The Rebellion of Satan in Milton’s Paradise Lost | …

John Milton published the first edition of Paradise Lost in 1667

Paradise Lost (John MILTON, 1608 – 1674 ..

Though Pythagoras is credited with first using this term to describe the Universe, probably since he is also the one most commonly cited for ideas of harmony and the Musica Mundana, cosmos is generally a contrast to "chaos"-"the first state of the universe." In explaining the theology and cosmology of Paradise Lost, Milton writes, "the heavens and earth/ Rose out of Chaos," describing the move from the formless mass to the ordered whole....

Milton, in Paradise Lost, establishes that with sex, as with religion, he is of no particular hierarchical establishment....

“Paradise Lost” by John Milton Essay Sample

The hero is not the only epic tradition to be reconfigured in ; the poem also plays on readers' expectations about epic form. Although it most resembles an epic, contains elements of many other genres: there are elements of lyric poetry, including the pastoral mode, as in the descriptions of Paradise, the conversations between the unfallen Adam and Eve, and their joyful prayers to God in the Garden (). There is an aubade (), a type of symposium (Raphael's visit, 5-8), and examples of georgic verse (, , ). There are also elements of tragedy, as in Book 9 when Milton, preparing his readers for the fall, writes, "I now must change / Those Notes to Tragic," and continues throughout the book to employ tragic conventions, as when he apostrophizes Eve () and describes the earth's response to the eating of the fruit ( and ). Throughout the poem Milton makes use of soliloquy, another tragic convention. And even the ten-book structure of the 1667 edition, according to John Leonard, "might owe something to English tragedy, forming five dramatic acts of two books each" ( xi). In fact, Milton's first attempts to write the story of man's fall took the form of a tragedy that he later rejected in favor of epic. Scott Elledge writes that Milton favored tragedy because of its "affective and curative powers," which are no less present in than in his more formal tragedy, (xxvi). As Barbara Lewalski writes, the incorporation of multiple genres into the poem invites us "to identify certain patterns and certain poems as subtexts for portions of Milton's poem, and then to attend to the completion or transformation of those allusive patterns as the poem proceeds" (20).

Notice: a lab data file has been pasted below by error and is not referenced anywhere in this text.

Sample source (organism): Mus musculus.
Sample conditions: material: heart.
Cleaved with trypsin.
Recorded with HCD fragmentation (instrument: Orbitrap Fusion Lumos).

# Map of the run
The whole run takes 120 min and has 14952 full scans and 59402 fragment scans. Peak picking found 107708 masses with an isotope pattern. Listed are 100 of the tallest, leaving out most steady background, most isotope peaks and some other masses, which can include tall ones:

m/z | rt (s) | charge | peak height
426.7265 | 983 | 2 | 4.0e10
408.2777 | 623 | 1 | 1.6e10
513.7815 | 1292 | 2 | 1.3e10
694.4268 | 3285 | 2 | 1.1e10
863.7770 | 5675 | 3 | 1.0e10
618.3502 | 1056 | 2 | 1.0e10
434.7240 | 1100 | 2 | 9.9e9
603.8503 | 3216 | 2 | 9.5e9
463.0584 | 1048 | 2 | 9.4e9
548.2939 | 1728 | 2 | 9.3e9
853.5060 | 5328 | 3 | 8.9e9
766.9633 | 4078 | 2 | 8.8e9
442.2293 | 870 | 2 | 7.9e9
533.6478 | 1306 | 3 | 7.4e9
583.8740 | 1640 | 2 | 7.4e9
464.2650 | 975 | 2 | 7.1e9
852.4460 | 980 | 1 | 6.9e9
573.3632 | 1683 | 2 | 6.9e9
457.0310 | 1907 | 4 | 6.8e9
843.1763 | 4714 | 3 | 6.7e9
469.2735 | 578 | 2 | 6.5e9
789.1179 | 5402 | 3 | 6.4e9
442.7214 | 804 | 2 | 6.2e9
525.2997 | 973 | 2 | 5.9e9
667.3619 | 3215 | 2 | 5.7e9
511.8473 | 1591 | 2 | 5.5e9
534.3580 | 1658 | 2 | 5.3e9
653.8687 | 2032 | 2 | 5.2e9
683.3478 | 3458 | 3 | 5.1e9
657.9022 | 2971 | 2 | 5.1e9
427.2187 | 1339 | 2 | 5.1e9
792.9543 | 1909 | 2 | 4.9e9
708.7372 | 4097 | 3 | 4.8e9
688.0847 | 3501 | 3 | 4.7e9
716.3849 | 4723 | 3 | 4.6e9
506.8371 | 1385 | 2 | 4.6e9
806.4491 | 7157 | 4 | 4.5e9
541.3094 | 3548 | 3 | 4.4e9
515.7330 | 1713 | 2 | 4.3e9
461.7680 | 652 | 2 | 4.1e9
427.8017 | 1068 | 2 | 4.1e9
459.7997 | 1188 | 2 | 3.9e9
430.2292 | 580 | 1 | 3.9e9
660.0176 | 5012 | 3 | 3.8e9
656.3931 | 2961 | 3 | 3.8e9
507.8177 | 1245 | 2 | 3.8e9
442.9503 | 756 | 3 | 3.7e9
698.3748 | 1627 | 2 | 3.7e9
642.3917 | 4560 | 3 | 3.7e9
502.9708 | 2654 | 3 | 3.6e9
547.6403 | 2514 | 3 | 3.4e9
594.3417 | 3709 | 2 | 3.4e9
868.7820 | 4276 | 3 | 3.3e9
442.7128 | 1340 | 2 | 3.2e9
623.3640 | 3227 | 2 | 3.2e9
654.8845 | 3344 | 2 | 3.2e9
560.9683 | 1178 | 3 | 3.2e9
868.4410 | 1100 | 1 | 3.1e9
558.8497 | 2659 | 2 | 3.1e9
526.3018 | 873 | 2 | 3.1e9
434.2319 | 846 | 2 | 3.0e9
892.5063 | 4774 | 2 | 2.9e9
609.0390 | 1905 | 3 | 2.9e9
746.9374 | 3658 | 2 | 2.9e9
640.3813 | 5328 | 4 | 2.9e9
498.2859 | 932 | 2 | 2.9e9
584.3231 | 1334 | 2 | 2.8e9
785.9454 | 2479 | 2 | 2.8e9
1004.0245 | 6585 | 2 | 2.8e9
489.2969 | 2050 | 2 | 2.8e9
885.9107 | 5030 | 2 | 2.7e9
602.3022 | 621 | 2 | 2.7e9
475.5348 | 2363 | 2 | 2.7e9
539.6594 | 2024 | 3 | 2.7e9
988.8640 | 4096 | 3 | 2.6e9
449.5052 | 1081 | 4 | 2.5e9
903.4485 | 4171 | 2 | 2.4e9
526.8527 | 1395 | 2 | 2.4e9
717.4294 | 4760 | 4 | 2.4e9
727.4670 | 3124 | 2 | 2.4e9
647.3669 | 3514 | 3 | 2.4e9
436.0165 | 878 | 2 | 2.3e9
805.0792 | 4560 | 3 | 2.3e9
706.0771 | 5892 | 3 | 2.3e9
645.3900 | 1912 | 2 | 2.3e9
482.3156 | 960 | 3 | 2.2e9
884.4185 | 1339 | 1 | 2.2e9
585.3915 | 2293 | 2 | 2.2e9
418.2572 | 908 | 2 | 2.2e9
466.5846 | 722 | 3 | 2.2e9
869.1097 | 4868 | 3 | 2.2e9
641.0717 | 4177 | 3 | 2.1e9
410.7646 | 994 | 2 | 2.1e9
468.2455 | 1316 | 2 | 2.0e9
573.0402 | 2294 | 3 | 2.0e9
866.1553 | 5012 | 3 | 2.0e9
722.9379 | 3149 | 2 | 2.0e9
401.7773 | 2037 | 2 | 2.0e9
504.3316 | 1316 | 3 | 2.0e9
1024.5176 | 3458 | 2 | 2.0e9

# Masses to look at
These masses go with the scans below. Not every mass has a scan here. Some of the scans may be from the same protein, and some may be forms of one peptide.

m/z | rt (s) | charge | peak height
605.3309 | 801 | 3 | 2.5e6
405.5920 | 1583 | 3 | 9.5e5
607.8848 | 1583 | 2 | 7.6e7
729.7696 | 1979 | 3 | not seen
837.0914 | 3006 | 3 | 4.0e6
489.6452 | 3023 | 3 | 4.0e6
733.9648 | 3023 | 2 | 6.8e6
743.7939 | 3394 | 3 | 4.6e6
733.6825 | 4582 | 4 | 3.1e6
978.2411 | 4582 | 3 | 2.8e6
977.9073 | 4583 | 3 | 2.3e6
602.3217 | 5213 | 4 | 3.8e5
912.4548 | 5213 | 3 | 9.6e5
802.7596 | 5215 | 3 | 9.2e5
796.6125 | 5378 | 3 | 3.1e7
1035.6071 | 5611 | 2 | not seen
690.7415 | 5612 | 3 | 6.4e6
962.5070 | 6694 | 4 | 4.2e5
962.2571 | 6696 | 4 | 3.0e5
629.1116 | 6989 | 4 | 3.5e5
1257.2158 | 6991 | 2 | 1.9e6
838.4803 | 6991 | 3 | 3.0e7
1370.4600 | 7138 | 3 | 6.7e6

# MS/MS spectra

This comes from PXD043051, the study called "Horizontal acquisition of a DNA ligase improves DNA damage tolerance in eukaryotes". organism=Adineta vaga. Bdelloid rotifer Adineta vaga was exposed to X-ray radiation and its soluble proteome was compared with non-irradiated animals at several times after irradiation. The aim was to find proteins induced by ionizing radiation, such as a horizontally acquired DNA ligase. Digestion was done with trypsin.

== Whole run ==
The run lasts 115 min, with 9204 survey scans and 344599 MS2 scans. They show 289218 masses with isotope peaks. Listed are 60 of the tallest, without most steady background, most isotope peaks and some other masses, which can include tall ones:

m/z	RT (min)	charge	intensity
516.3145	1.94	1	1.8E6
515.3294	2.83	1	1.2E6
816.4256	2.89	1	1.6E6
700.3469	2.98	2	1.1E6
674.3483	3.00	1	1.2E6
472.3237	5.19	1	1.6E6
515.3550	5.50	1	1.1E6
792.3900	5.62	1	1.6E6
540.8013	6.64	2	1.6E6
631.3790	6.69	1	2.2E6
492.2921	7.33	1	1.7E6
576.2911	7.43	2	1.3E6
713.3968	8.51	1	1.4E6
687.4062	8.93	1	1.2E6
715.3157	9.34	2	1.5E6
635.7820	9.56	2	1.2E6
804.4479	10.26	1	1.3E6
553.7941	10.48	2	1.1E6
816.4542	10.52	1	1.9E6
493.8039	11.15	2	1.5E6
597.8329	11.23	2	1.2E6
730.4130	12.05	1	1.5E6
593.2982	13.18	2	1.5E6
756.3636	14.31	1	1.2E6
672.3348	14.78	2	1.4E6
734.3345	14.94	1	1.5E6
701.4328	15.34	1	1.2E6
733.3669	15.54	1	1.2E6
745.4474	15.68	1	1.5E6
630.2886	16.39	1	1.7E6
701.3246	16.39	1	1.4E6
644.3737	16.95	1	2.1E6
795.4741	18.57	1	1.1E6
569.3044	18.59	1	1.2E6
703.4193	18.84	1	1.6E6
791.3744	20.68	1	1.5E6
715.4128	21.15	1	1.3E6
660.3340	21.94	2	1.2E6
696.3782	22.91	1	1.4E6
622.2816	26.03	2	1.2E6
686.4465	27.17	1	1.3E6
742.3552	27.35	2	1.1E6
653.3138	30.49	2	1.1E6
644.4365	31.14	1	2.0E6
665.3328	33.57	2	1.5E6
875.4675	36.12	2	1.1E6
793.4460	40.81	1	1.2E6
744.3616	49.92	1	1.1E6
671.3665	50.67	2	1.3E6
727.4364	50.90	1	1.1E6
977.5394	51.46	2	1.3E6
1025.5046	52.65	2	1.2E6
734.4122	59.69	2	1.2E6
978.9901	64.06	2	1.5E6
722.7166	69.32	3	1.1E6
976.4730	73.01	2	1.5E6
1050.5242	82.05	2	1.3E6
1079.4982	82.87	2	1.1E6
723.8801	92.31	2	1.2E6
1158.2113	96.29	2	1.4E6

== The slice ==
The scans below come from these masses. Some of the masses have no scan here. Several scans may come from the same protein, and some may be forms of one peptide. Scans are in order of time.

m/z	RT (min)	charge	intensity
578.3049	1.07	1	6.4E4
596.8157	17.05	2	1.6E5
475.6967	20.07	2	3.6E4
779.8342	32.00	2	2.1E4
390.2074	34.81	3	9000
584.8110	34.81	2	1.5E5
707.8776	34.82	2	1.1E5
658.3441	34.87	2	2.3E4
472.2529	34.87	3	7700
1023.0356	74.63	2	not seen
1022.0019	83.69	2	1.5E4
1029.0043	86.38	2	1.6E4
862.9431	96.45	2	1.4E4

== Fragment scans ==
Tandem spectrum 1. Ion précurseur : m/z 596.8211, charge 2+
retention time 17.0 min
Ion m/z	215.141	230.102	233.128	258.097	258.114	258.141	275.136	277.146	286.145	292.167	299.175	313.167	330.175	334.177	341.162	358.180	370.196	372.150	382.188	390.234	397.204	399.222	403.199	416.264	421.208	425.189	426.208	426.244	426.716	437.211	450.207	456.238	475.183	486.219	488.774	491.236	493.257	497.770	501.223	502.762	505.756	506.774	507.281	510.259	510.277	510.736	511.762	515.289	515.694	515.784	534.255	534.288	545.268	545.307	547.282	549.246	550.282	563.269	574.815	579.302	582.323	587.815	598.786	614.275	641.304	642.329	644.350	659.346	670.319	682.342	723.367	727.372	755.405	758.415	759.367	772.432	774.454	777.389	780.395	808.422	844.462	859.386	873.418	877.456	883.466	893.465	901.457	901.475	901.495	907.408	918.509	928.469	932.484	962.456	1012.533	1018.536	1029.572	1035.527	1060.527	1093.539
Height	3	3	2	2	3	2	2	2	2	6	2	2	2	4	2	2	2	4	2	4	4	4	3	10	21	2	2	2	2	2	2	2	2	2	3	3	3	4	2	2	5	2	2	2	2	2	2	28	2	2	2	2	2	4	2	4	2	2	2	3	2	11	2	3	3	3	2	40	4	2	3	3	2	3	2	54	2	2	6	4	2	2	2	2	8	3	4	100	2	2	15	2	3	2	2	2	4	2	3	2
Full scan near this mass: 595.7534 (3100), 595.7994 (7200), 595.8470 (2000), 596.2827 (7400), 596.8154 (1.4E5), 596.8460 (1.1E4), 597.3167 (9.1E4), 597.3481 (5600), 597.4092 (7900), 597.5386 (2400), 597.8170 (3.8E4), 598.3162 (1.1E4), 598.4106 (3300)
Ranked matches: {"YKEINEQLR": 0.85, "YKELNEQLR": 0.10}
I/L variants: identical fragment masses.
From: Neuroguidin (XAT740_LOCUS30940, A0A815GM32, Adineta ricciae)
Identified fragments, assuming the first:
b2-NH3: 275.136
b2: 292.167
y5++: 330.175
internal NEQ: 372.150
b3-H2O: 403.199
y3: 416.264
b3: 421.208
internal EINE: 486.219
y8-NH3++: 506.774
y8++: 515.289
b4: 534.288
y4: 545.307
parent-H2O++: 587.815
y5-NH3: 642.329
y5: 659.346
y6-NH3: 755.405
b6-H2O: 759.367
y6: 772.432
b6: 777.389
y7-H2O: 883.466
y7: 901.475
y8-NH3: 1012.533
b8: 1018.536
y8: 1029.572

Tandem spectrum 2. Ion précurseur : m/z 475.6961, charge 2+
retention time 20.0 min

In two primary works of seventeenth century British literature, Paradise Lost and The Blazing World, John Milton and Margaret Cavendish both employ the device of the alien leader, but they employ these devices in different ways; which belie their tho...